Yay, We Won!!

Yay, We Won!!
Now Where's My Carrot??

Sunday, August 30, 2009

Cruelty: City Carriage Horses vs Their Country Cousins

As I have described before on this blog, currently in the U.S. there is what amounts to an equine emergency - a "perfect storm" formed by the economic recession and soaring feed prices. People losing their jobs, homes, and land, or just having taken such a hit financially that they can no longer keep or care for their horses.
A simple Google search will reveal hundreds of news articles about surrendered, abandoned, or neglected horses. The reports often include interviews with horse rescues and animal shelters across the country, all stating the same thing: that they are full to capacity and overwhelmed by this phenomenon.

Pictured here is a starved purebred Arabian horse, one of the dozens seized by the local SPCA from a ranch in Texas. This is the link to the story~~> Deal done over 77 Arabian horses Horsetalk - International horse news

You see, out in the "country", the only place that many do-gooders and animal rights fanatics think horses should be allowed to live, it's fairly easy to starve or abuse or neglect a horse. Horses are on private property; no municipality has the resources to check on every single one. Kept from the public eye, this horror show plays out all the time in the lovely "country". This has never - and COULD never - happen to a NYC carriage horse.

Here's why:
---EACH AND EVERY NYC carriage horse is checked multiple times a month by either the DOH or the ASPCA. These agencies have full access to every animal whenever they want it;

---Our horses must be vetted and given a clean bill of health every year;

---Our horses are in the PUBLIC EYE everyday!

Our carriage horses' poor country cousins have something else working against them - they have no JOBS. The hundreds of thousands of horses whose owners can no longer afford them - these horses were kept as pets or for pleasure. A horse with a JOB is helping to earn it's own keep; a horse with a viable job will be the LAST horse to feel the recession.

As you can see, anyone who wants to take jobs away from horses is NO FRIEND TO THE HORSE.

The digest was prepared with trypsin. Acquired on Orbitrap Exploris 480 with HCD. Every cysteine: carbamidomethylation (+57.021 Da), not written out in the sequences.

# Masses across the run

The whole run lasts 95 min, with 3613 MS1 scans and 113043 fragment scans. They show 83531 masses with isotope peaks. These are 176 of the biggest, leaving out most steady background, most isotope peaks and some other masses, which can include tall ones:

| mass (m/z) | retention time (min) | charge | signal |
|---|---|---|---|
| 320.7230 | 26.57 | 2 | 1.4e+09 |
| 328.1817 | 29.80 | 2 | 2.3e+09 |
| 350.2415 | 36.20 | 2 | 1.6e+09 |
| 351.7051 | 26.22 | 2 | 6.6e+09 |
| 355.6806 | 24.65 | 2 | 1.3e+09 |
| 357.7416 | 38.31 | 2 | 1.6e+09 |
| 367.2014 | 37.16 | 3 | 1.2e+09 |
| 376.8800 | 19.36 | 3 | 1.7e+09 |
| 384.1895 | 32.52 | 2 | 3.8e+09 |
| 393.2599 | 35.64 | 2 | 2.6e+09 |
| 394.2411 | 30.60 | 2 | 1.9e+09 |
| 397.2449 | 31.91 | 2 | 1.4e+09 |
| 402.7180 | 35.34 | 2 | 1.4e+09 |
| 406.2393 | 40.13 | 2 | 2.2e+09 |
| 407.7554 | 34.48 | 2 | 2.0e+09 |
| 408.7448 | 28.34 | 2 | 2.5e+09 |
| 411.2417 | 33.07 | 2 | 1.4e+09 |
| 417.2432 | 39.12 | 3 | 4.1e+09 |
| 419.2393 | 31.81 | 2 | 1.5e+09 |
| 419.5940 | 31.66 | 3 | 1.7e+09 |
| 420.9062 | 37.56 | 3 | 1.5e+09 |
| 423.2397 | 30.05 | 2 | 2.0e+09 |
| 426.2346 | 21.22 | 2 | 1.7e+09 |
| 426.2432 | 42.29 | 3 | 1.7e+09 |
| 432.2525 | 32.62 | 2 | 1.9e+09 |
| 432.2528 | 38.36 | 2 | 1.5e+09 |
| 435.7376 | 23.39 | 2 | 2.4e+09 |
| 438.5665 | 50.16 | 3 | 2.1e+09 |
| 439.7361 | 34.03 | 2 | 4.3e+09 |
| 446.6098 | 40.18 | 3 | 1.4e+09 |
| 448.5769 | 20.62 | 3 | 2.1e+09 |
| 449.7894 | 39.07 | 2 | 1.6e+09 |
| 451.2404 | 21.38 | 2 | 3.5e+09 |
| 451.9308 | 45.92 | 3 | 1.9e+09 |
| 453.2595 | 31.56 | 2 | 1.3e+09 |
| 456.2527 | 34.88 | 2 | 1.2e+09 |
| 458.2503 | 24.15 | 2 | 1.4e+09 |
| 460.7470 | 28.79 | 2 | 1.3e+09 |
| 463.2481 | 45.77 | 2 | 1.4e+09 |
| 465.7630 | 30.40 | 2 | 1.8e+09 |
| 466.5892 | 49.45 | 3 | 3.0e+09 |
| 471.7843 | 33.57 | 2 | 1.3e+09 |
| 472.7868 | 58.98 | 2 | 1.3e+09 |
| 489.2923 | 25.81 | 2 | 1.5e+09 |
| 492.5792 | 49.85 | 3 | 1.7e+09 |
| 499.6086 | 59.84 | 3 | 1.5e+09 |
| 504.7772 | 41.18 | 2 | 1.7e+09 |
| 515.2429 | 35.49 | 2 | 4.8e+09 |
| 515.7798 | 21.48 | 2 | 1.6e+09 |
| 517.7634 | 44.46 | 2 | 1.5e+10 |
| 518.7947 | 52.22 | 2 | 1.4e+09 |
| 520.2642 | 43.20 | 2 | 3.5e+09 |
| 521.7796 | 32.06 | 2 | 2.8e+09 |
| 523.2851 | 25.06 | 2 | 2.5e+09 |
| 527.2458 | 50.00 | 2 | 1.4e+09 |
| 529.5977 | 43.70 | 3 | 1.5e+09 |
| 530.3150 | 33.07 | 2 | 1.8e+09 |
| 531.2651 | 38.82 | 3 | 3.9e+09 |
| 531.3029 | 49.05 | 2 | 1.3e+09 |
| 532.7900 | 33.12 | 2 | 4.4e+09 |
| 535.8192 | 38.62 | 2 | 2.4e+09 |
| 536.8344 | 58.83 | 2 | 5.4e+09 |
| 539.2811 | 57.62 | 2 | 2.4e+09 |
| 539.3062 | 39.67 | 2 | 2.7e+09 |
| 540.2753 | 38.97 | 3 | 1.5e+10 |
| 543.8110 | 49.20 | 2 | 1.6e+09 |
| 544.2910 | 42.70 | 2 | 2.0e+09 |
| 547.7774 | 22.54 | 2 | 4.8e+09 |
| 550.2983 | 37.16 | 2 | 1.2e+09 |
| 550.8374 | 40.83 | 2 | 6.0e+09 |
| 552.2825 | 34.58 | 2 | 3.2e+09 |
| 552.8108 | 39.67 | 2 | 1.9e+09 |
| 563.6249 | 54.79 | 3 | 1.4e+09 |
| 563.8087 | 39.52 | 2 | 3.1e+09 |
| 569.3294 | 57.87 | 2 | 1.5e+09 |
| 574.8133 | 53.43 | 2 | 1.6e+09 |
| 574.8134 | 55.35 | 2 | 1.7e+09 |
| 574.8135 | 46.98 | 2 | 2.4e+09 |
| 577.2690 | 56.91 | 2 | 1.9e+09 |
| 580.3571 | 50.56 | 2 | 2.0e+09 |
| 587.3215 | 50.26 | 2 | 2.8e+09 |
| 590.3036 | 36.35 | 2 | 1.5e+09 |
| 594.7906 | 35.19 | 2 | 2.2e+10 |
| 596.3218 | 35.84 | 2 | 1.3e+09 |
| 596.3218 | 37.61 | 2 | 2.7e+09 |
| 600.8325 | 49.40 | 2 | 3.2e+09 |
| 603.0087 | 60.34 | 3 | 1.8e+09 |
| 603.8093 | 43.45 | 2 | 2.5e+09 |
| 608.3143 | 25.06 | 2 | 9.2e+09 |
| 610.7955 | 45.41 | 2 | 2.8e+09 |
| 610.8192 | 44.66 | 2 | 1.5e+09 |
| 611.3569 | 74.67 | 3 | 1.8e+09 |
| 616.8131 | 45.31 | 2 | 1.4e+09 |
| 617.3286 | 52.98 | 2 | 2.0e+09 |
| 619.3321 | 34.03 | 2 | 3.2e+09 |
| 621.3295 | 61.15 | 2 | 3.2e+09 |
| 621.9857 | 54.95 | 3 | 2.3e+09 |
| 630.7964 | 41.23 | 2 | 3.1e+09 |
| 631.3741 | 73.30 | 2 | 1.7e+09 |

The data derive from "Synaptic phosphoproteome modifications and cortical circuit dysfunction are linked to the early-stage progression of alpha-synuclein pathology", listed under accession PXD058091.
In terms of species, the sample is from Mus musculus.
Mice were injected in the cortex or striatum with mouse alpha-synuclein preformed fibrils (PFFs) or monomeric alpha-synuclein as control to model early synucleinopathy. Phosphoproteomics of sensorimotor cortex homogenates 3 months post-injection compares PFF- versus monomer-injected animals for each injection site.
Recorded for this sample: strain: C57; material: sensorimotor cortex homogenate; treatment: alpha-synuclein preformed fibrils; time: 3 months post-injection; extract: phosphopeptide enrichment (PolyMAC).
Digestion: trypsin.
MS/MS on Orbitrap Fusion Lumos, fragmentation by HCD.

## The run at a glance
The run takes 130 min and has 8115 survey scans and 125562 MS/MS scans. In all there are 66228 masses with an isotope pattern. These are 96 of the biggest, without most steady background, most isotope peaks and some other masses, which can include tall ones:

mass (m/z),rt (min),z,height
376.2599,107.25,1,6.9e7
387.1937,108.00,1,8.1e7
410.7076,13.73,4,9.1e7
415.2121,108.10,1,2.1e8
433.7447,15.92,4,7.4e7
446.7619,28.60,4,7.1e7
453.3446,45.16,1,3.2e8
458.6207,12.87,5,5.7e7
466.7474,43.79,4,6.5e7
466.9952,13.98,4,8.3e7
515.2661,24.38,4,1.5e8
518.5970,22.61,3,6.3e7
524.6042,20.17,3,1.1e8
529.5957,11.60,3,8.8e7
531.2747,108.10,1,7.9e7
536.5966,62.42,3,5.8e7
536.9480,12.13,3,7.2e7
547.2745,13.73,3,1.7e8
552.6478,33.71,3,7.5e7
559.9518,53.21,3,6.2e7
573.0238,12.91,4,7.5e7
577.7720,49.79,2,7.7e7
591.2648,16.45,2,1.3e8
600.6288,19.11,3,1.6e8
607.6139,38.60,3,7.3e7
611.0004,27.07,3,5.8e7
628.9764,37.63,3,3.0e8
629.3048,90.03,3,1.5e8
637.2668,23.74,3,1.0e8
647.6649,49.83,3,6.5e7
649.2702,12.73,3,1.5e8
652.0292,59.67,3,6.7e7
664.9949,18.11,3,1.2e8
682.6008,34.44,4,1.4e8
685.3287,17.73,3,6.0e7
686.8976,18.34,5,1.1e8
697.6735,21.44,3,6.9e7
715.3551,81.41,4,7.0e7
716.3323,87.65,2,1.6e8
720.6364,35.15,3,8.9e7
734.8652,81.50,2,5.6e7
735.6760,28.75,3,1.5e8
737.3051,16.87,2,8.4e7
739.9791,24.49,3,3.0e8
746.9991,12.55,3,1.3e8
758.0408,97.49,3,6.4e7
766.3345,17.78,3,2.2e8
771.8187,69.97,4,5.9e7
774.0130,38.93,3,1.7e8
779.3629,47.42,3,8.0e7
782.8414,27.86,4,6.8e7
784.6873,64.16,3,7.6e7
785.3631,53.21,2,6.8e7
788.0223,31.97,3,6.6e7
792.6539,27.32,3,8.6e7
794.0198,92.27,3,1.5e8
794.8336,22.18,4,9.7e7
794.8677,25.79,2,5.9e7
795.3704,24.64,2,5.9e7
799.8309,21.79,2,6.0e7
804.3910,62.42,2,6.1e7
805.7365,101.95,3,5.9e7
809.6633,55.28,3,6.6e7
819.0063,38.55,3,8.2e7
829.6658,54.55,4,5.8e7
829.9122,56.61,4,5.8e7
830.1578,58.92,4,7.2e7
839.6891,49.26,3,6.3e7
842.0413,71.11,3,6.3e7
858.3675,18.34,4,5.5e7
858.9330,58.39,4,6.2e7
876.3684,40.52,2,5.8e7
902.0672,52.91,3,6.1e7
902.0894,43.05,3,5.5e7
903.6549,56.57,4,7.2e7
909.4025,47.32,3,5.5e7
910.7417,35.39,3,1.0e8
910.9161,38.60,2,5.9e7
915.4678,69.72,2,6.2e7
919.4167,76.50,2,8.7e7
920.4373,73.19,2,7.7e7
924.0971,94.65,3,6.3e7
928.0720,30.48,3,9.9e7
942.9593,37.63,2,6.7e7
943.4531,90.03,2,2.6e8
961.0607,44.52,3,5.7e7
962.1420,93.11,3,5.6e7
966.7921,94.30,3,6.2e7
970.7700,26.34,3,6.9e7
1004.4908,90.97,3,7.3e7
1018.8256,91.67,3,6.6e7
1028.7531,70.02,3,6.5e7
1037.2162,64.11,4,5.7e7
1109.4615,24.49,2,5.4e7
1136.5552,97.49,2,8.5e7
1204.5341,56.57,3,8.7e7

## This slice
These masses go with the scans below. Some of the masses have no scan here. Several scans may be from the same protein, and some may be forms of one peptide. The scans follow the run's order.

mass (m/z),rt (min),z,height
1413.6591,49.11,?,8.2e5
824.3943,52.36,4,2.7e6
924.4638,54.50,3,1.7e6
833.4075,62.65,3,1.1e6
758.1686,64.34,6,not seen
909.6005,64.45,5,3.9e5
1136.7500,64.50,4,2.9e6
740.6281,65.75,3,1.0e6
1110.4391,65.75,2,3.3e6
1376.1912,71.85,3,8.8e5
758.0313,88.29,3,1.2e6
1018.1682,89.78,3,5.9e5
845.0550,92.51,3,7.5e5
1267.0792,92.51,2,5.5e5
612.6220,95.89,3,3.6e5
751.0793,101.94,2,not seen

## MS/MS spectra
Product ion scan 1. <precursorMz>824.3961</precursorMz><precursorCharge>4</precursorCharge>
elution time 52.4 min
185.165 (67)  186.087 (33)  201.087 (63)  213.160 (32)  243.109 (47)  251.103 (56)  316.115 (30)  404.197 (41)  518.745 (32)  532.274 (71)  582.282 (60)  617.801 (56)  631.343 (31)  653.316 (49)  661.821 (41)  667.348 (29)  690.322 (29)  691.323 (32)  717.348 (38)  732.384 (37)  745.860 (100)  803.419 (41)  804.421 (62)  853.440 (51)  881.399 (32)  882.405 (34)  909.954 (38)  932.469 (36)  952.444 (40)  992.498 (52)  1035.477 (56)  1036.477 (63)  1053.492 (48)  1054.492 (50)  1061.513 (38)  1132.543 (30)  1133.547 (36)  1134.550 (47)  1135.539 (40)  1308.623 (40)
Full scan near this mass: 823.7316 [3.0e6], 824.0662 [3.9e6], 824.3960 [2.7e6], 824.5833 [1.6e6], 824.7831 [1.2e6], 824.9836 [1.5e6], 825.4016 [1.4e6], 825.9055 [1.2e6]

Consider trading in your constant efforts to shut down the NYC carriage industry with some hands-on help at a horse rescue, or better yet - put your money where your mouth is and adopt one of these homeless, unwanted creatures. This way you'll actually be DOING something for a horse, other than hurting it.


Slave Driver said...

Thank you for another great post.

People need to understand that a working animal is a valuable asset and is in the public eye every day. Our horses are monitored not only by the proper authorities, but by the public and the drivers who work with them.

Anonymous said...

excellent post!

Anonymous said...

I grunted out loud when I caught sight of that starved horse. Who knows what makes people starve or otherwise abuse animals--or children, or spouses, or elders?

It can happen by accident, too, if the spread is big enough. My grandmother adopted a mare that had been kicked by another horse when they were all out on the range. Sissy's injury (looked like a broken hip to me) kept her from feeding and from keeping up with the other horses. We fed her up and she had a good life, but only as a rather gimpy farm pet. She was never able to carry anyone again, even a child.

I think that inflicting harm on another creature is some kind of mental illness. Great post.

Amber said...

Absolutely wonderful, wonderful post! It's incredibly hard to get anything done when these horses are being neglected, and the laws are very lax. Not to mention, in many parts of the country the law enforcement officers called know nothing about horses and will say they are fine when a horse person would not agree.